5 Benefits of Exercise for the Elderly

Find out why you need a consistent workout routine when you reach your 50s.

5 Benefits of Exercise for the Elderly

It’s never too late to start exercising! Whether you’re young or old, can bicycle 100 miles in one go or prefer gentle water aerobics, the benefits of physical activity span the entire lifecycle. However, exercise may be especially important in the elderly, who may have already started to sense some decline in function. By pushing themselves to participate in a certain amount of activity each day, 50+ adults can help stave off the ailments of old age and maintain the level of ability they are more used to. Here are just a few ways regular exercise can help the elderly:

Helps Treat Osteoarthritis

A common misconception is that using your joints more often may wear them out quicker. In older adults who may be suffering from arthritis, particularly in large joints like the knees, engaging in physical activity may seem like a daunting and painful task. However, studies have shown that exercise doesn’t make arthritis worse – it is actually beneficial for joint health! Regular exercise can help strengthen the muscles around joints and also promote the function of cartilage, the smooth casing that covers the bone.

Prevents Falls

Getting exercise every day is also an important intervention that helps reduce falls in older adults. Exercise builds stronger muscles and can help promote better balance, which all leads to people feeling steadier on their feet. According to the CDC, one in four people over the age of 65 experience a fall every year, and approximately three percent of those who fall actually die from it. Exercise, therefore, plays a huge role in keeping the elderly population alive and healthy. What’s more, those who are able to get around on their own without worrying about falling can feel more independent and may ultimately have an improved quality of life than those who cannot.

Improves Cardiovascular Health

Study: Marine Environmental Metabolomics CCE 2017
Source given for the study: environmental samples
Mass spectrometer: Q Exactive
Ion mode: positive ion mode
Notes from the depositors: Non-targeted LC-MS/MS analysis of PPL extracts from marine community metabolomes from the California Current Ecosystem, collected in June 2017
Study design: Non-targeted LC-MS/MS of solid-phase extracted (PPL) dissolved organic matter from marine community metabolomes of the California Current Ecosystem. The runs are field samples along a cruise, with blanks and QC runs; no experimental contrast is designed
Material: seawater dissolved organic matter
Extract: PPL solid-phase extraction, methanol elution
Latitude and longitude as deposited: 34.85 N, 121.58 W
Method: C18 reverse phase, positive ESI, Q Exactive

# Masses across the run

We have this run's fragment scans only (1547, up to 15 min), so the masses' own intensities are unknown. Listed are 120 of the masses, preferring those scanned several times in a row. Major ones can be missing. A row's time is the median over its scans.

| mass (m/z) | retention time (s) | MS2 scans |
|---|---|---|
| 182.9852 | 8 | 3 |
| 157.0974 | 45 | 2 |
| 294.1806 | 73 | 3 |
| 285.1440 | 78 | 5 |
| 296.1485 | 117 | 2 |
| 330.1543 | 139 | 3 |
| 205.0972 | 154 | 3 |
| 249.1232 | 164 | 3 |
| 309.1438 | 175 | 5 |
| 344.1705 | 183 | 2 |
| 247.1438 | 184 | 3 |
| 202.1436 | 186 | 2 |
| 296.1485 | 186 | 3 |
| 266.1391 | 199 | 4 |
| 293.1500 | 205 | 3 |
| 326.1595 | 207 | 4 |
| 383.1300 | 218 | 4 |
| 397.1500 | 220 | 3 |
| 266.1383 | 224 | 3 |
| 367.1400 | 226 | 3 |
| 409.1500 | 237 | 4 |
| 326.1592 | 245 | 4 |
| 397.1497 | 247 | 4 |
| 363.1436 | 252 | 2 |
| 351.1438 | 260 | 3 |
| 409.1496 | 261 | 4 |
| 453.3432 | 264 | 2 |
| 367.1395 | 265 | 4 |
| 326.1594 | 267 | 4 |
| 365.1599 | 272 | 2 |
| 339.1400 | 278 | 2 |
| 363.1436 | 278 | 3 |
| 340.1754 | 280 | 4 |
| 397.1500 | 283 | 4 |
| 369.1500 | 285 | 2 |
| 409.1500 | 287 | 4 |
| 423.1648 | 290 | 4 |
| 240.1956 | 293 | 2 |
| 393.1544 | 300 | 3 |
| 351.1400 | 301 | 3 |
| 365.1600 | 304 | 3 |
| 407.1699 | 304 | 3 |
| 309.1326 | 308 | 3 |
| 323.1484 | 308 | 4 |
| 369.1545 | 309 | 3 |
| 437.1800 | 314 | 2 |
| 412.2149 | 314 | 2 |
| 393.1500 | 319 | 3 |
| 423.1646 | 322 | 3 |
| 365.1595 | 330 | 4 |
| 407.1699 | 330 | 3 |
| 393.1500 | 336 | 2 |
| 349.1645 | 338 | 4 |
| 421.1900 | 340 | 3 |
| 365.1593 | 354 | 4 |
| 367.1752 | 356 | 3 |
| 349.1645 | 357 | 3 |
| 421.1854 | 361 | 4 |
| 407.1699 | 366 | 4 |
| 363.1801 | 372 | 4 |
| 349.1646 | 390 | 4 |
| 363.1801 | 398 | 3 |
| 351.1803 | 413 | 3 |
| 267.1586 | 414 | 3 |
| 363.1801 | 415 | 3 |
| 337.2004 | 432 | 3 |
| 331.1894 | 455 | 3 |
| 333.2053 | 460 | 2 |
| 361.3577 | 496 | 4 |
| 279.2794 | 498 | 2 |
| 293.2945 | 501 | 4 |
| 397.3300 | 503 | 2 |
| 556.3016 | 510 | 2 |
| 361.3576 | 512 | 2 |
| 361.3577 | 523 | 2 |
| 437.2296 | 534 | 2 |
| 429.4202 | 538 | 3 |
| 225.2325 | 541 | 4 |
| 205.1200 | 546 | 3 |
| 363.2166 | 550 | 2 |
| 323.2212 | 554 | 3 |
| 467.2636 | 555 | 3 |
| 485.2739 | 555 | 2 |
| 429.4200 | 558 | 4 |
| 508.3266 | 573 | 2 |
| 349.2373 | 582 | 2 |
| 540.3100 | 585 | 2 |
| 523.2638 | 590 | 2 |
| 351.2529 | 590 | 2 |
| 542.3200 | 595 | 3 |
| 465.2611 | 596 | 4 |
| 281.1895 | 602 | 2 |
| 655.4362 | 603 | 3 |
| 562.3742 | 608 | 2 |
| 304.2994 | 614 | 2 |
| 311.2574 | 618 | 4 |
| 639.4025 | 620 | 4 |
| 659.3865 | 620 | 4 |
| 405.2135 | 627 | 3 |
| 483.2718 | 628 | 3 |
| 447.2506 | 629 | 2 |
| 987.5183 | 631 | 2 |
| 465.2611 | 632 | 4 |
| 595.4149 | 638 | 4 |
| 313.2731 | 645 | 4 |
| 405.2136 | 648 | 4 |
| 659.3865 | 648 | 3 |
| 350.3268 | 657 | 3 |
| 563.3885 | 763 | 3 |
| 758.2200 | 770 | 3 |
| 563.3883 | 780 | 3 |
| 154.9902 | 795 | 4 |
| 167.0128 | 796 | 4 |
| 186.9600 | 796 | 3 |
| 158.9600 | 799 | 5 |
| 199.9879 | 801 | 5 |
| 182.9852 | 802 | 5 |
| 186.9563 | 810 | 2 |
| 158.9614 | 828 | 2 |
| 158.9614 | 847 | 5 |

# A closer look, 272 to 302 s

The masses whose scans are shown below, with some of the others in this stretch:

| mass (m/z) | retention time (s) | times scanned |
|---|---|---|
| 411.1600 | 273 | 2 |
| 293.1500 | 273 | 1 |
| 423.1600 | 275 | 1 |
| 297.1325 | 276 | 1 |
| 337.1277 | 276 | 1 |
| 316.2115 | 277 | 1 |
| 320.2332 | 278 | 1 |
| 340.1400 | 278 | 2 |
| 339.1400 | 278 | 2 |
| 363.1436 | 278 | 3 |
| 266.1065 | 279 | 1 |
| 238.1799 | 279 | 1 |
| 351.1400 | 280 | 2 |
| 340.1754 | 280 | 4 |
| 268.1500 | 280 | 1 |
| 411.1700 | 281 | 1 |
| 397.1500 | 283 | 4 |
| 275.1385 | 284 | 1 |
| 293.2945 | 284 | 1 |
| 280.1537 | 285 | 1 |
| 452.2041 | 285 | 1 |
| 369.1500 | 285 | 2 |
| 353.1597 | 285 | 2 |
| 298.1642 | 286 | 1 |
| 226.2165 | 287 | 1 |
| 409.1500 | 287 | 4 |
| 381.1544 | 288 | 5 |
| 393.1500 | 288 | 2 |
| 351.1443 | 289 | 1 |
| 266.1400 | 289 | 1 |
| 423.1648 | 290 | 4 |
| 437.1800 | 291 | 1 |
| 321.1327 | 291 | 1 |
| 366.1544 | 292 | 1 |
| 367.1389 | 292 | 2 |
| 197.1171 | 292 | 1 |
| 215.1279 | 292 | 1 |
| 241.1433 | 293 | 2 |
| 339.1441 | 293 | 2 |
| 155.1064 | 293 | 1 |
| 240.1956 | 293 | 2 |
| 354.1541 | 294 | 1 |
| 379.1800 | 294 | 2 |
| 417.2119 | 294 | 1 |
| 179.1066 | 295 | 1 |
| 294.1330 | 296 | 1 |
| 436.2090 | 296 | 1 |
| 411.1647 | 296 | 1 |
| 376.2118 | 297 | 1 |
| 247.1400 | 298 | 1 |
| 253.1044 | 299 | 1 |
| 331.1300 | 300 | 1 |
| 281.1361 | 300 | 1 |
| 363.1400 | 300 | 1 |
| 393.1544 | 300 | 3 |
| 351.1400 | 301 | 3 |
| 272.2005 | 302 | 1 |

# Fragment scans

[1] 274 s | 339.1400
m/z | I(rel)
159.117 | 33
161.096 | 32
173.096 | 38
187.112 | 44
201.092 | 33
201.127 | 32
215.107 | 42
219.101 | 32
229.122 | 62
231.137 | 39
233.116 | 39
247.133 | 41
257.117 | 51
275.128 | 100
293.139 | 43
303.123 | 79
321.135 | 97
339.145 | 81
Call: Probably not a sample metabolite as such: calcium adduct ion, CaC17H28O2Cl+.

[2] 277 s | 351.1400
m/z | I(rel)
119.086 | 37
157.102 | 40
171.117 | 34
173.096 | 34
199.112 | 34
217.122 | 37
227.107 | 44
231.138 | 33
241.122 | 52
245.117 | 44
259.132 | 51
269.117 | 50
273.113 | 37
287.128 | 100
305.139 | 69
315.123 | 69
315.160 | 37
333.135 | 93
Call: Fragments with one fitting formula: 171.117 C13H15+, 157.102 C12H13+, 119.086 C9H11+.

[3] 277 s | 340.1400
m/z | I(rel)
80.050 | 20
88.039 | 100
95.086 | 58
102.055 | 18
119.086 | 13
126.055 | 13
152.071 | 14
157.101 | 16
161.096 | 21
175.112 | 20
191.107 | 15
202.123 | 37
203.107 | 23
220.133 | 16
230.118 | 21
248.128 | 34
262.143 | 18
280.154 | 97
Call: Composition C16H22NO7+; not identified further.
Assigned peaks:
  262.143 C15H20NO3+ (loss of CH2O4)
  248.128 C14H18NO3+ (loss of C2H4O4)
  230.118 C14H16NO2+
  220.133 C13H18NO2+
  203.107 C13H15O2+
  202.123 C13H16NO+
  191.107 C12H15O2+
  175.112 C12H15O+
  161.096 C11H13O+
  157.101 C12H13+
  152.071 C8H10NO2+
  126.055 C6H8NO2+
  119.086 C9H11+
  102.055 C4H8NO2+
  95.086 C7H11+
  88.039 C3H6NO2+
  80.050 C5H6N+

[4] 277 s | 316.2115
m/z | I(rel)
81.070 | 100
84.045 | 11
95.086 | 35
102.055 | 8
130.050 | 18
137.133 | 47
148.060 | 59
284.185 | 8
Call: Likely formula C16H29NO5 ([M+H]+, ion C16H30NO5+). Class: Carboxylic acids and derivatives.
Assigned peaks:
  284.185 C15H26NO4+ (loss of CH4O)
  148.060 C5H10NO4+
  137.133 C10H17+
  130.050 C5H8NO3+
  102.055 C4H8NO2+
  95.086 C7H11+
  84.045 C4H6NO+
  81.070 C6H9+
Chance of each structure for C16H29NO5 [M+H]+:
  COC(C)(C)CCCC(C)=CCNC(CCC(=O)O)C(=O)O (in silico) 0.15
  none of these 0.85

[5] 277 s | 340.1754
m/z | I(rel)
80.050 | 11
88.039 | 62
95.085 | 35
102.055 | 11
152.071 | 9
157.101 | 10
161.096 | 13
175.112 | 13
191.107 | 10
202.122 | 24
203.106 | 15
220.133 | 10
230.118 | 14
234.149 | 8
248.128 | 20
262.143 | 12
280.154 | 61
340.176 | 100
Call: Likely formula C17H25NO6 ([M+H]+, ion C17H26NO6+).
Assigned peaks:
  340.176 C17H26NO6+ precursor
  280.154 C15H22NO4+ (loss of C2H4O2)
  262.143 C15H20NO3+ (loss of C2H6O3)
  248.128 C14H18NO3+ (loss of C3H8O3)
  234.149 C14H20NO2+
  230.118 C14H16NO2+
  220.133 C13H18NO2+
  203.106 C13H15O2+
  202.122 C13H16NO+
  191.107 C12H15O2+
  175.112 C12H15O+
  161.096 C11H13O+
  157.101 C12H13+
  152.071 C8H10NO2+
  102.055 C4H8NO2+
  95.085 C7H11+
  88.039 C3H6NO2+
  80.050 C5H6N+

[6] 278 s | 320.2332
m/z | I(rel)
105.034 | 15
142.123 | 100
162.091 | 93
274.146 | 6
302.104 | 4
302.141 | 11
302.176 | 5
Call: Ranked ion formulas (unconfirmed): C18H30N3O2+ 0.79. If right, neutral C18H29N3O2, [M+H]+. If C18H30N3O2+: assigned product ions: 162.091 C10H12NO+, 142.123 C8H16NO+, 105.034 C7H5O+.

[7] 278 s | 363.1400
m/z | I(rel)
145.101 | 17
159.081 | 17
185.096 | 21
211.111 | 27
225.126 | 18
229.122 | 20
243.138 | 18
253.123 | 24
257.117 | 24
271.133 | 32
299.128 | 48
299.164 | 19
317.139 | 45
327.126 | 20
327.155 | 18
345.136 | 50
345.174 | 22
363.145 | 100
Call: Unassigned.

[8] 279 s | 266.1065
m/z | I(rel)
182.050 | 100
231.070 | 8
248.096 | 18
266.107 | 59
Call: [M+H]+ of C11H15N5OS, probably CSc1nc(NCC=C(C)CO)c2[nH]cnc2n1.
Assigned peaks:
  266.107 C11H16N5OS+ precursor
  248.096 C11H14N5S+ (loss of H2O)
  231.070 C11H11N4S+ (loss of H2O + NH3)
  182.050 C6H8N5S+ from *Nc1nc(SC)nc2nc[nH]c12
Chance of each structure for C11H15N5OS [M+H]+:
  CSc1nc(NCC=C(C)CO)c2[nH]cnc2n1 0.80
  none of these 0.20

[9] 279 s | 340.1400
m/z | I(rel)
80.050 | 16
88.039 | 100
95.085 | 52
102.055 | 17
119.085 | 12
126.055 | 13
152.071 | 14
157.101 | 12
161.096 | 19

It goes without saying that exercise plays a major role in promoting cardiovascular health. Those who participate in the recommended level of activity decrease their chances of diseases like obesity, high blood pressure, high cholesterol, diabetes, heart disease, and stroke. This ultimately has a positive impact on longevity and reduces lifelong disability.

Builds Social Connections

Exercising is also a great way for older adults to remain social and to stay connected with a group of peers. Many people start to feel more isolated and alone as they age, which can have a negative impact on both mental and physical health. By engaging in regular exercise, physical activity gives elderly people an excuse to get up and interact with others during the day, which ultimately may increase their life expectancy as well.

Improves Cognitive Function

One of the biggest fears of growing older is a decline in cognitive function. Luckily, physical exercise even plays a role here too. Studies have shown that getting exercise can improve cognitive function and cognitive processing speed by promoting neuroprotective mechanisms. Similarly, other studies have shown that exercise can have a positive effect on mood in older adults. Exercise truly is the best medicine for the mind, body, and soul.

4 Steps to Shedding Your Pandemic Pounds

Forgive yourself, and start walking toward a healthier you.

For those of you who have put on the Pandemic Pounds or added several new COVID Curves, you are not alone. Alarmingly, the American Psychological Association has recently published that almost half of all adults in their survey now have a larger physique. In fact, 42% of people reported gaining roughly 15 pounds (the average published was surprisingly 29 pounds but that included outliers) over the past year. Interestingly, 20% of adults in this survey lost about 12 pounds (I am surely not in this group). Clearly, there is a relationship between stress and weight change. In addition, one in four adults disclosed an increase in alcohol consumption, and 67% of participants distressingly revealed that they have new sleeping patterns.

This past year has brought about what has been called the 'new normal.' Social isolation and inactivity due to quarantining and remote working have sadly contributed to the decline in many people's mental and physical health, as demonstrated by the widespread changes in people's weight, alcohol consumption, and sleeping patterns. Gym closures, frequent ordering of unhealthy takeout, and increased time at home cooking and devouring comfort foods have had a perceptible impact. In addition, many people have delayed routine medical care and screening tests over fear of contracting Covid-19 during these visits. Unfortunately, the 'new normal' has now placed too many people at risk for serious health consequences, including heart attacks and strokes.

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